PlayStation and PlayStation 2 memory cards, along with the Memory Stick Duo cards used by the PSP, all use flash memory which is a form non-volatile memory that doesn't need power to maintain its state. So they won't lose their saves the same way your old GameBoy cartridges did because they don't have batteries that can go dead.
However nothing lasts forever and there are two ways your memory cards could end failing through normal use, even if you take the utmost care of them. The first is that since they have metal contacts like cartridge games, these contacts can wear out from repeated use just like they did with cartridge games. You may have heard stories of people blowing into their old Nintendo cartridges to get them to work. Do not do this, or do anything else to try to clean the memory cards, it will just make things worse. In practice I've never heard of memory card failing this way. Along with newer game cartridges they're probably manufactured to better stand up to repeated insertions and removals than those old game cartridges. A common number of mentioned on the Internet is 10,000 insertion/removals for an SD card, which means it'll last 27 years if you plug it in and pull it out once every day.
The other problem is that the flash memory itself will wear out eventually. They can only withstand so many erase/program cycles before the area of memory being written to fails and can longer store data. For example, one of the flash chips used in PlayStation 2 memory cards is rated 250,000 erase/program cycles. In theory this is a lot, and you should never see a PS2 memory card fail this way, but in practice I've heard of some cards have failing because of memory errors. At least part of the problem is the way saves are stored in PS2 cards, causing the same area of the flash memory to written multiple times, over and over again, each time you save.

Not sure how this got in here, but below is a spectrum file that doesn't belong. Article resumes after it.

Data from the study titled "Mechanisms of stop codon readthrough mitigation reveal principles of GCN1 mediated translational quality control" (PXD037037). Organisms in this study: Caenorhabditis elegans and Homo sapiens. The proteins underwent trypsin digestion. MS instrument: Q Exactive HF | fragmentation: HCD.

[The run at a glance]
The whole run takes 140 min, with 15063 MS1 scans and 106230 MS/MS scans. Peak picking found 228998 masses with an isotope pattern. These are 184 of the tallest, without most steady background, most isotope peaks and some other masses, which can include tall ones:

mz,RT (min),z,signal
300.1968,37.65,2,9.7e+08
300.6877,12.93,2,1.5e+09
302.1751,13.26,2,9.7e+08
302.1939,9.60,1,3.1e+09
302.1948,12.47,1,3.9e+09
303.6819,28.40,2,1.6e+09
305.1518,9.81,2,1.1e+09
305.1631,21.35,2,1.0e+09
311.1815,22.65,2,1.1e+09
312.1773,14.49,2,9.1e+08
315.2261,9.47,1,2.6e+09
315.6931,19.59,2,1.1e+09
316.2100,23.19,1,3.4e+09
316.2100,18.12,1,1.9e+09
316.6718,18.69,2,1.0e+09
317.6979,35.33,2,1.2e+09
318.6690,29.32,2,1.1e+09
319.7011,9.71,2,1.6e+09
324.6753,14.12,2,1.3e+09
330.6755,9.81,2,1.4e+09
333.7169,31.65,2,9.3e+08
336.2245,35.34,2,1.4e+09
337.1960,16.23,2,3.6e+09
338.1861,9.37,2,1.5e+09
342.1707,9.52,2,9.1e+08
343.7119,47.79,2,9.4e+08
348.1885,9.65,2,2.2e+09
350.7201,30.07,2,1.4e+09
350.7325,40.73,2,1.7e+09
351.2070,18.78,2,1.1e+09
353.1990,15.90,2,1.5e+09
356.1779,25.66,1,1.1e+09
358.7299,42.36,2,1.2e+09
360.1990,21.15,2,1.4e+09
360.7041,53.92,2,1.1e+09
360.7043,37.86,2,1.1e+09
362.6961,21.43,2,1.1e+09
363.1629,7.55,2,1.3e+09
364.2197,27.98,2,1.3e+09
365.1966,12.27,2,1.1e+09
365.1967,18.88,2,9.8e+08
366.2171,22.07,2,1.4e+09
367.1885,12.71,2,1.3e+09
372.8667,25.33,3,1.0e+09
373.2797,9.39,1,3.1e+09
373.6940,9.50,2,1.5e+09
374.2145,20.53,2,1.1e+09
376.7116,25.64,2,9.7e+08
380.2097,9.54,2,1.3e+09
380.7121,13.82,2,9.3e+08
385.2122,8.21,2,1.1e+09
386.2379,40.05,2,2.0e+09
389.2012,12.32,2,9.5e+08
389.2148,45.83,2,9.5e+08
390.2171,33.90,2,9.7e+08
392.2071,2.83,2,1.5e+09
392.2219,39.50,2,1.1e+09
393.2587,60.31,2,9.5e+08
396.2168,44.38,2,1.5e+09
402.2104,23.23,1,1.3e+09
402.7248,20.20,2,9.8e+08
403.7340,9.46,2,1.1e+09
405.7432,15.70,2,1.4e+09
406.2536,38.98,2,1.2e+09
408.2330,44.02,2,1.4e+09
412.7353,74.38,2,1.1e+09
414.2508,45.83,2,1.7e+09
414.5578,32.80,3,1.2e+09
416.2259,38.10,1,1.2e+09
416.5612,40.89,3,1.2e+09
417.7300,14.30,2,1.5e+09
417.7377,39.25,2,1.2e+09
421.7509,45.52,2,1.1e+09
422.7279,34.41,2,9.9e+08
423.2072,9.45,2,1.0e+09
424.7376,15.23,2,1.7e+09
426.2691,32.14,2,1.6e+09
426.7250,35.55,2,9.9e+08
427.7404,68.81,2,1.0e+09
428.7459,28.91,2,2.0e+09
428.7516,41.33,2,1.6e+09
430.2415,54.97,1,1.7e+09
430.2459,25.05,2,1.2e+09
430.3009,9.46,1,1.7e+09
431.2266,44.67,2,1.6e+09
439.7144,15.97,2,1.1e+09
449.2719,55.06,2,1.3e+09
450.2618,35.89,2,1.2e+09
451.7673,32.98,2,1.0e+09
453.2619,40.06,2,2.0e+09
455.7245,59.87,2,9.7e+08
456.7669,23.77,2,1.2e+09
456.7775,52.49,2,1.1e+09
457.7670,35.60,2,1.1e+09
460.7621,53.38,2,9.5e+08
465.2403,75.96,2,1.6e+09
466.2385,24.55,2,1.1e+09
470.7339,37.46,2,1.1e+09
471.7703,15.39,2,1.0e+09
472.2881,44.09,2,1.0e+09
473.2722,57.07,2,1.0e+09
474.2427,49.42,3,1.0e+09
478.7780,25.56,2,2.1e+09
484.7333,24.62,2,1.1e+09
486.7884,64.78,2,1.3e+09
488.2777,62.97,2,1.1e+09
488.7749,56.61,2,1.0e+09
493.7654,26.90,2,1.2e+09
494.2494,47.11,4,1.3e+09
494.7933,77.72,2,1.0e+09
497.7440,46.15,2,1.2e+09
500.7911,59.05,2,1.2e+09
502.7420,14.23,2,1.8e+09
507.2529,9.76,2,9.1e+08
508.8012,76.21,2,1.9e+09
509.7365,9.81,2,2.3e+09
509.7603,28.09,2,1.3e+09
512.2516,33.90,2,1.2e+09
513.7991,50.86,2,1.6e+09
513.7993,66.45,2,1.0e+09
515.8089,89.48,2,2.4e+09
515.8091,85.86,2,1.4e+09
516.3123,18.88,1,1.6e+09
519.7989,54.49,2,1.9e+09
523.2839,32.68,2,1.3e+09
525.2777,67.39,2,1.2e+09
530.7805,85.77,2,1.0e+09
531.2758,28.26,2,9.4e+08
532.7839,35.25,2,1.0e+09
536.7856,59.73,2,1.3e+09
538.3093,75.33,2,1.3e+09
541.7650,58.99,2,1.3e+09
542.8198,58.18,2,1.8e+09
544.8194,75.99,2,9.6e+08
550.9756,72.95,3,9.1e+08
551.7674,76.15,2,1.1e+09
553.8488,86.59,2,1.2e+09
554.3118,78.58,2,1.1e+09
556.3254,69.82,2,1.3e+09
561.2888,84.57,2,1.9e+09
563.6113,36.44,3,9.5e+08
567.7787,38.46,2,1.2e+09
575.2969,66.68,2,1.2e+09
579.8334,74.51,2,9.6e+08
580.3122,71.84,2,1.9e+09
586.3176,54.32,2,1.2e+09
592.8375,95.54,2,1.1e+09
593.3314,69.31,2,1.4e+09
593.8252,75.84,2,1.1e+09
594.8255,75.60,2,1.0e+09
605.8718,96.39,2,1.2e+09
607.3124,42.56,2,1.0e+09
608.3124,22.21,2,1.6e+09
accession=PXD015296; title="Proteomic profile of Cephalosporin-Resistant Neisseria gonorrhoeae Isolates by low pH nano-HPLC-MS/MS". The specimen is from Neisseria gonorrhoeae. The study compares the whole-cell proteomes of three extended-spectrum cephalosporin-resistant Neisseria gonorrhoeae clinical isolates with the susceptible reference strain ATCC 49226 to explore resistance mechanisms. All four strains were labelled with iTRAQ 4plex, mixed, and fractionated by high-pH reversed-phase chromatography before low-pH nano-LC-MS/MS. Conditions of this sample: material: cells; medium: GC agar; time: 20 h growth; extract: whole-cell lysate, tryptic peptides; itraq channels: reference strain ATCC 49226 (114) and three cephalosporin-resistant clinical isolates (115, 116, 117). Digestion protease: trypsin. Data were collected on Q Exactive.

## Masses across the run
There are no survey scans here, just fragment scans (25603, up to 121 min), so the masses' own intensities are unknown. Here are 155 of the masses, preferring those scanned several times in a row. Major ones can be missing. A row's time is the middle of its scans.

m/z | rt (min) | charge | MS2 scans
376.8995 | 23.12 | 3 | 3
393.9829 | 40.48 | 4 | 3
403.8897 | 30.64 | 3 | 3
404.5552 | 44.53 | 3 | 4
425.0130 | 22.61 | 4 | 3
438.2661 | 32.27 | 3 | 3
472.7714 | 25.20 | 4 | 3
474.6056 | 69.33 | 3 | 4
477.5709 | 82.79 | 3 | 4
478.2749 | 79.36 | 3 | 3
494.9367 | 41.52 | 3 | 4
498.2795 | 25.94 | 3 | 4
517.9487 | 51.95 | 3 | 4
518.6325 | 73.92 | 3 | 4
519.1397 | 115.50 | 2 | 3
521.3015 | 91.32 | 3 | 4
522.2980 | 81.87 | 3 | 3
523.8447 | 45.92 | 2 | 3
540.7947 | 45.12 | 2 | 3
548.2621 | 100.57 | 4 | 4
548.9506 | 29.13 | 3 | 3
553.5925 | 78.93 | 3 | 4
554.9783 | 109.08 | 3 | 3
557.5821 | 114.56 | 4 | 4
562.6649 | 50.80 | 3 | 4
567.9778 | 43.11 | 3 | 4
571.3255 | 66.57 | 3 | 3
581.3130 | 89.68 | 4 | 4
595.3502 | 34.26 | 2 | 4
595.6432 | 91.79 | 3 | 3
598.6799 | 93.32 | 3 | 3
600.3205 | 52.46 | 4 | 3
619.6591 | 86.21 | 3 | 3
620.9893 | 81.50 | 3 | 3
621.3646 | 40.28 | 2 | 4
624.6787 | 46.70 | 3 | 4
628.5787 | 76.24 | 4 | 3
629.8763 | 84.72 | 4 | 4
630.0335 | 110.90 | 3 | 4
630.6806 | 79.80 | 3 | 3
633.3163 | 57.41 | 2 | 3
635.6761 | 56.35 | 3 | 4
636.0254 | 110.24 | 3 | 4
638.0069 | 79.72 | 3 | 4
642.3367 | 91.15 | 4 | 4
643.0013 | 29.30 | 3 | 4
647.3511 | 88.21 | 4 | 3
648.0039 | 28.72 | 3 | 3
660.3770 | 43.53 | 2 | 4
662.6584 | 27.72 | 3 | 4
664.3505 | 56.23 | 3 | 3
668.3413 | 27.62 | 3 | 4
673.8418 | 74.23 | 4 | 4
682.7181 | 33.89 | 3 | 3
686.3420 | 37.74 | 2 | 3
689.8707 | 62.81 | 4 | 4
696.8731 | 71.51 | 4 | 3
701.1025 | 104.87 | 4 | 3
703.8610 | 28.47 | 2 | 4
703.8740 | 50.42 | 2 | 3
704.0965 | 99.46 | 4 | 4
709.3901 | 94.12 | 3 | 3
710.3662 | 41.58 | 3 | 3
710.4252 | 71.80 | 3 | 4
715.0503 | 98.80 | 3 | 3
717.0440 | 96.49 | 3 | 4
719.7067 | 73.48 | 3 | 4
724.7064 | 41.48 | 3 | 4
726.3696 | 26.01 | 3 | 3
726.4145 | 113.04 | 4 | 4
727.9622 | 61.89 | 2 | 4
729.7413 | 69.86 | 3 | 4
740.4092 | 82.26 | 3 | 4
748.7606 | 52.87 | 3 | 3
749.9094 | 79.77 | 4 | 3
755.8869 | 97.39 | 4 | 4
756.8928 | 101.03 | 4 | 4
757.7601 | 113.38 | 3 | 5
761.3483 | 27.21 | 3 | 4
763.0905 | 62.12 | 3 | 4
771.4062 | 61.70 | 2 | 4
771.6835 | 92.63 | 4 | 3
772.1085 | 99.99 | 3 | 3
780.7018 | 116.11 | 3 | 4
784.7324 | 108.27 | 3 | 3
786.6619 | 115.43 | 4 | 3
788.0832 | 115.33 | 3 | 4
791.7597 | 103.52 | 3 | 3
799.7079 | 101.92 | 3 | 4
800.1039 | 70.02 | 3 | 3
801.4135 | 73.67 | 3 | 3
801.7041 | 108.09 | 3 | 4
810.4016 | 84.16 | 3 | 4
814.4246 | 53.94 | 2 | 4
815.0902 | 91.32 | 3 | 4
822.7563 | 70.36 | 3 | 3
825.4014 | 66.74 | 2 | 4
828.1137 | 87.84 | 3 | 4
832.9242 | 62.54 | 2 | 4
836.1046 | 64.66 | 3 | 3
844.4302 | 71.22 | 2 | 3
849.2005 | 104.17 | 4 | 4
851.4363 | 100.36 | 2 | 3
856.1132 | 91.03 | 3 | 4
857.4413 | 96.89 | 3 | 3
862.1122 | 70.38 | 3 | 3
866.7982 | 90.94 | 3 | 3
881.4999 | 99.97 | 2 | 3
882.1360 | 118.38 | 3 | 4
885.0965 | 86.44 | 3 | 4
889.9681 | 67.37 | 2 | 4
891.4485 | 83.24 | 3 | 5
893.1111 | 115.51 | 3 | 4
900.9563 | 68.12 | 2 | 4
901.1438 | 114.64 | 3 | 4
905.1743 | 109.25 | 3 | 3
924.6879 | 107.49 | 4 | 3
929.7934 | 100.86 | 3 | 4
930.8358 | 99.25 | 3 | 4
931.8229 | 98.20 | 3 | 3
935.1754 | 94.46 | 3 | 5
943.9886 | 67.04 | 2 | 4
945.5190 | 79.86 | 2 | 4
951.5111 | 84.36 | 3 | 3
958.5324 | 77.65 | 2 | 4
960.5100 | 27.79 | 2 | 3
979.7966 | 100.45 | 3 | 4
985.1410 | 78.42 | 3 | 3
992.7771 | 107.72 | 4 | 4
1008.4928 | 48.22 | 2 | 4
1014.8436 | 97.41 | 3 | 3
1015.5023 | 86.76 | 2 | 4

The endurance of flash memory is proportional to the size of the flash memory. Higher capacity flash chips are rated for much less erase/program cycles than lower capacity chips. This means memory cards for the original PlayStation (128 KB) should have a much longer endurance than PS2 cards (8 MB), especially given the simpler way saves were stored. The much more dense memory used in Memory Stick Duo Pro cards for the PSP (up to 32 GB) should have less endurance, but overwriting the same area of memory over and over is much less of problem.
Note that both of these potential failures are the result of actually using the memory cards. Just sitting on the shelf, safely stored away, none of these problems will manifest themselves. No one knows how long flash memory will last like this, but it seems it should be for very long time. Much longer than battery on your old GameBoy cartridges in any case.